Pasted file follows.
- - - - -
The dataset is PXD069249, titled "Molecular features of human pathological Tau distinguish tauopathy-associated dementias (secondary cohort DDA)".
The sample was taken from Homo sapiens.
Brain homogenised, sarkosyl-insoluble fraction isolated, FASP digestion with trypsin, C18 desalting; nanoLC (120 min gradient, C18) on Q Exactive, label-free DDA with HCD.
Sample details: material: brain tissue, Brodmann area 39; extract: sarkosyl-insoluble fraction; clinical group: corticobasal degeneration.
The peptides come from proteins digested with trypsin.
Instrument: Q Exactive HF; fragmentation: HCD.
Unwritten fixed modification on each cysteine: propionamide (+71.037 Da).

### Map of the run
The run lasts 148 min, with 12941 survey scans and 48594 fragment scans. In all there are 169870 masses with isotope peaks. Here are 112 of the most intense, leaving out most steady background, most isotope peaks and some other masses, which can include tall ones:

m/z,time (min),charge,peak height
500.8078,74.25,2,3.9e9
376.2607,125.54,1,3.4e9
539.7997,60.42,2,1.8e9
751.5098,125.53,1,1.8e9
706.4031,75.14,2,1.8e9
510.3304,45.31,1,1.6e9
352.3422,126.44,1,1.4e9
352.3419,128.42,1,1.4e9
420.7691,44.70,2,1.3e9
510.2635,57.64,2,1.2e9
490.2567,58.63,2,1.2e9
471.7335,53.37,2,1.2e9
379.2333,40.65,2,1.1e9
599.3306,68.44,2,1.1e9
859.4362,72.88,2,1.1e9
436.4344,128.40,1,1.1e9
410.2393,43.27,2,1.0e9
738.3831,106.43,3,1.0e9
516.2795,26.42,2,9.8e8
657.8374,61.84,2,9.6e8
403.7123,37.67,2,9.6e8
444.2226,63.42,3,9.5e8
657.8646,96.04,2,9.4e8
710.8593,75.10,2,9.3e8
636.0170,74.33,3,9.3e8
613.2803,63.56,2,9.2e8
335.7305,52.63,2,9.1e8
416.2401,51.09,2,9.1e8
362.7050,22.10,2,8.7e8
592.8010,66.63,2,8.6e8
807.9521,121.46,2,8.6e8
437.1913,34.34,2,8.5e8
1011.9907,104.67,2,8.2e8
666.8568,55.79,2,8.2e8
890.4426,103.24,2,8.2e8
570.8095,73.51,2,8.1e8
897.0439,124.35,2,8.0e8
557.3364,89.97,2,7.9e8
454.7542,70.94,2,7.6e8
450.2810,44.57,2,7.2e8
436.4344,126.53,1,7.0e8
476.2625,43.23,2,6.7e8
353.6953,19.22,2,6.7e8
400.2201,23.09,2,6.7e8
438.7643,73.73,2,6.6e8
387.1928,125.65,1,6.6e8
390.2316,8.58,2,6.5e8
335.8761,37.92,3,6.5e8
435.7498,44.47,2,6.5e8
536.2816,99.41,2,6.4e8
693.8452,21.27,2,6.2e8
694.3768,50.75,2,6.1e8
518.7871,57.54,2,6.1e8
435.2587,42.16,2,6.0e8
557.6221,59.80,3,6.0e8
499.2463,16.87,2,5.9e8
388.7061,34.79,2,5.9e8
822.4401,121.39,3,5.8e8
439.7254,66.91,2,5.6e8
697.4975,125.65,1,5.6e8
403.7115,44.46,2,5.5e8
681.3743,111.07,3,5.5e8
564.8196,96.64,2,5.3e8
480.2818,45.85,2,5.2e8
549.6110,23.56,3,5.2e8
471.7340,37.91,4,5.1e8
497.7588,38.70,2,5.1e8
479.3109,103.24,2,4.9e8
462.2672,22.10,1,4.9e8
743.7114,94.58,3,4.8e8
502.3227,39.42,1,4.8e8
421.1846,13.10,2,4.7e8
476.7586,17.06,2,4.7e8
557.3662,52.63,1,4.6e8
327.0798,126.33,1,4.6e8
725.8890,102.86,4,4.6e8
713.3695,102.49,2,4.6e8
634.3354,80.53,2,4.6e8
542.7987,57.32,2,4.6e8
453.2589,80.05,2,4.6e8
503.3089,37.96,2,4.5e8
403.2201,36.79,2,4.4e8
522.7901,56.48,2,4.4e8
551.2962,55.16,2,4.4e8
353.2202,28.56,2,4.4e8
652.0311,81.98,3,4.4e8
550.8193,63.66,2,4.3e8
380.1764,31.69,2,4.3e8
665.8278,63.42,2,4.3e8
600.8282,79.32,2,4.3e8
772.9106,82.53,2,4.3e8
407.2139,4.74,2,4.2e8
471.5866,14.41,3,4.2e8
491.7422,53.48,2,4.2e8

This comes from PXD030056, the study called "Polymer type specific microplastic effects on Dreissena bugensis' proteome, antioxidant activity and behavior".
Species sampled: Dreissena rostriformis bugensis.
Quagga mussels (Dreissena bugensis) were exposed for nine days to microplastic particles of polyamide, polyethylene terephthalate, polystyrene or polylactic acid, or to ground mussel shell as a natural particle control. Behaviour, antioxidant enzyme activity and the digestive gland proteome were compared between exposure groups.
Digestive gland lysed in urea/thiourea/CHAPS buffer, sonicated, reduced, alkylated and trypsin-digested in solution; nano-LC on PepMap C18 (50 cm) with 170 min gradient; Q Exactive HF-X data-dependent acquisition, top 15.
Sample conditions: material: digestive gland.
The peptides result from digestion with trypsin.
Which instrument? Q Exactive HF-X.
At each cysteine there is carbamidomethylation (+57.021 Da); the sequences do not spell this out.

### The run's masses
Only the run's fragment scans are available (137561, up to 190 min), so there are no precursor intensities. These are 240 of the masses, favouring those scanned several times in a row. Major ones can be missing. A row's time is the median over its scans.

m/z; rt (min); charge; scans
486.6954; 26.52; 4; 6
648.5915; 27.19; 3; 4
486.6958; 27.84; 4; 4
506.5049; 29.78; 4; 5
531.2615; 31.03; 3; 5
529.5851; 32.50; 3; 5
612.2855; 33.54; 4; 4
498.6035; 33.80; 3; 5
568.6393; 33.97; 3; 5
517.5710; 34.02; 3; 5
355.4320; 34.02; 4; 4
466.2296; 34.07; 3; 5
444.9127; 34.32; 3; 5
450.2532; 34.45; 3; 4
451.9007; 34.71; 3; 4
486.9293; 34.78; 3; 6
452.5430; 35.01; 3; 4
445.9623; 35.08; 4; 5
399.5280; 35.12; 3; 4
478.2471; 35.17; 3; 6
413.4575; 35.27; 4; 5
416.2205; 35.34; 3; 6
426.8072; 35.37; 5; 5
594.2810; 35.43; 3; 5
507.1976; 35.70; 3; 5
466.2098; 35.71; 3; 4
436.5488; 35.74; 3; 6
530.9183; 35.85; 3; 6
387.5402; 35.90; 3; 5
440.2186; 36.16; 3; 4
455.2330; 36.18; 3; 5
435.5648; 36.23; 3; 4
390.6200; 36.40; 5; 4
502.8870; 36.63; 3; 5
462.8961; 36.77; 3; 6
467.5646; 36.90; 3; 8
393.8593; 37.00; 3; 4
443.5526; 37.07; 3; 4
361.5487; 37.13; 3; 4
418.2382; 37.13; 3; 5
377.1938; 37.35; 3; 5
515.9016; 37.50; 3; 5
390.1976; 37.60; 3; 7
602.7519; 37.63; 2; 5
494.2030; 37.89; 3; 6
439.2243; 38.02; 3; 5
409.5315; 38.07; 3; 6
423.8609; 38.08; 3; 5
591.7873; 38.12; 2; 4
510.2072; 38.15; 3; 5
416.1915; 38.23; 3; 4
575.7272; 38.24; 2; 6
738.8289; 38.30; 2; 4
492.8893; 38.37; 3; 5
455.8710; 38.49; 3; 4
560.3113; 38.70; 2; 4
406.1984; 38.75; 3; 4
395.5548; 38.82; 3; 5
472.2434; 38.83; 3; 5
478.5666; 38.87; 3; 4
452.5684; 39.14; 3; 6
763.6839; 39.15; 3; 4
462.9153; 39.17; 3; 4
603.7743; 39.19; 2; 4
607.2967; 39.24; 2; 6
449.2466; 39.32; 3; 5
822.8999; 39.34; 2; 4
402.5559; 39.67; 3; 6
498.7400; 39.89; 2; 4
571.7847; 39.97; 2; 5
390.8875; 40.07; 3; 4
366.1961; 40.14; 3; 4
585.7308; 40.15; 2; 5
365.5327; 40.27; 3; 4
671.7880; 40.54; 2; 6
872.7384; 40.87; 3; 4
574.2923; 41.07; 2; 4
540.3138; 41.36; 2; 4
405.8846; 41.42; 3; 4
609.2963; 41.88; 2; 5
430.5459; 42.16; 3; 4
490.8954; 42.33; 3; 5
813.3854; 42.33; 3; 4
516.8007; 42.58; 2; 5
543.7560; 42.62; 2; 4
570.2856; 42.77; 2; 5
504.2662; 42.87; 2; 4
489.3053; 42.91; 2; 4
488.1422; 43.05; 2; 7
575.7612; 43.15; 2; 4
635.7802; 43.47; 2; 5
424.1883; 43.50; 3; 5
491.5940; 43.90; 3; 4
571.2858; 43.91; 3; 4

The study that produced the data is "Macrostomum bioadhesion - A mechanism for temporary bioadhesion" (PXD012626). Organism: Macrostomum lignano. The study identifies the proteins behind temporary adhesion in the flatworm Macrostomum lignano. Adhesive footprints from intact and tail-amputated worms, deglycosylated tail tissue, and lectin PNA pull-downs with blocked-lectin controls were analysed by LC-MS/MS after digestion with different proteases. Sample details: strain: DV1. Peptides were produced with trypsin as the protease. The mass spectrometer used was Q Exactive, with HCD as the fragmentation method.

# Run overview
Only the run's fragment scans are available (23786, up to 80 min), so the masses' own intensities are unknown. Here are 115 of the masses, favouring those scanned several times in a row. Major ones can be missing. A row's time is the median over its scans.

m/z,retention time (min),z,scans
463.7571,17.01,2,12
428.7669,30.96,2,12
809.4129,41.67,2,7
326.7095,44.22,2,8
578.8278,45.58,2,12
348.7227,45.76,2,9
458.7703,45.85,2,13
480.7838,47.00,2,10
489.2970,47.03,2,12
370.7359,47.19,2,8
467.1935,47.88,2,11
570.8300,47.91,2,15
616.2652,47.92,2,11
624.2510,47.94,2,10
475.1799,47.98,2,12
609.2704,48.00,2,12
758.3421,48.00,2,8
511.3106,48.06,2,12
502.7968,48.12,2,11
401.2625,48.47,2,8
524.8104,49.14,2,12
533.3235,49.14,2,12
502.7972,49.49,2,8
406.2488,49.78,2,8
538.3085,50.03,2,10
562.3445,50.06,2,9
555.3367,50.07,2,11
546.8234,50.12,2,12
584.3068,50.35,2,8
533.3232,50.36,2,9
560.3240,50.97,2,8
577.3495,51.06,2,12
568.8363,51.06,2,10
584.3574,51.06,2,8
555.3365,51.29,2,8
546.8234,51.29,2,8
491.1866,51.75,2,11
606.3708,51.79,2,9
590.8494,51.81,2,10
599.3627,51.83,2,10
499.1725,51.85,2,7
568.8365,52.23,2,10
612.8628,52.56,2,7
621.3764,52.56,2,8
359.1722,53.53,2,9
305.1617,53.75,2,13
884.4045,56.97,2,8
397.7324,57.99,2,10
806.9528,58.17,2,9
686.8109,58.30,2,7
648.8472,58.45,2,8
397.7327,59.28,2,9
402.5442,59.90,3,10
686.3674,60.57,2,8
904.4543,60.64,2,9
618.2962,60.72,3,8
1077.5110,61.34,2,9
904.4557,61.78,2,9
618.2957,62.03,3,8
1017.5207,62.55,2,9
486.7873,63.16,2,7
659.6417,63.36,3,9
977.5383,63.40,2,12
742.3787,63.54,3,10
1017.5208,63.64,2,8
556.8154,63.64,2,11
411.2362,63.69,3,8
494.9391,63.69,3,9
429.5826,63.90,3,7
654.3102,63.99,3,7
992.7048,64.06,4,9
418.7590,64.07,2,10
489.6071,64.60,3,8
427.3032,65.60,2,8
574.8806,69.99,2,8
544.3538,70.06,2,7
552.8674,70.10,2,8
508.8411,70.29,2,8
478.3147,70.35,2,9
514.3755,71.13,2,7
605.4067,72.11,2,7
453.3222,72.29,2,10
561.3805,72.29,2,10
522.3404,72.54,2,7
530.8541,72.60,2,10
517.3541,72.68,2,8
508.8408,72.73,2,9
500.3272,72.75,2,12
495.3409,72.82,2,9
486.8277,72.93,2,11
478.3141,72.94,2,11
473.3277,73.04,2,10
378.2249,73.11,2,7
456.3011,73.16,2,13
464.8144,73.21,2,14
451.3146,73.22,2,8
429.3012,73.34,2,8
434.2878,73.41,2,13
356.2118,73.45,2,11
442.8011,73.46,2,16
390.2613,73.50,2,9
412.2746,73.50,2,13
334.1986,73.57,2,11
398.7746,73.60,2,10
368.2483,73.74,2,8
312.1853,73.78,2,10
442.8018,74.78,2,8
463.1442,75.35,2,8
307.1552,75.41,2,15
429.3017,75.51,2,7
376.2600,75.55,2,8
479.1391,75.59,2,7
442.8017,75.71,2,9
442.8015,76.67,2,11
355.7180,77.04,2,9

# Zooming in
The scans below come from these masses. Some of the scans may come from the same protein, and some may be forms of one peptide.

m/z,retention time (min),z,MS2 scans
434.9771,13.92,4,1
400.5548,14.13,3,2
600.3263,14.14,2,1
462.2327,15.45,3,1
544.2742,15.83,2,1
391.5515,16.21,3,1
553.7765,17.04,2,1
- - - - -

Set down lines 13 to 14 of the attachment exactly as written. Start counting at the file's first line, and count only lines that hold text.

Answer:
539.7997,60.42,2,1.8e9
751.5098,125.53,1,1.8e9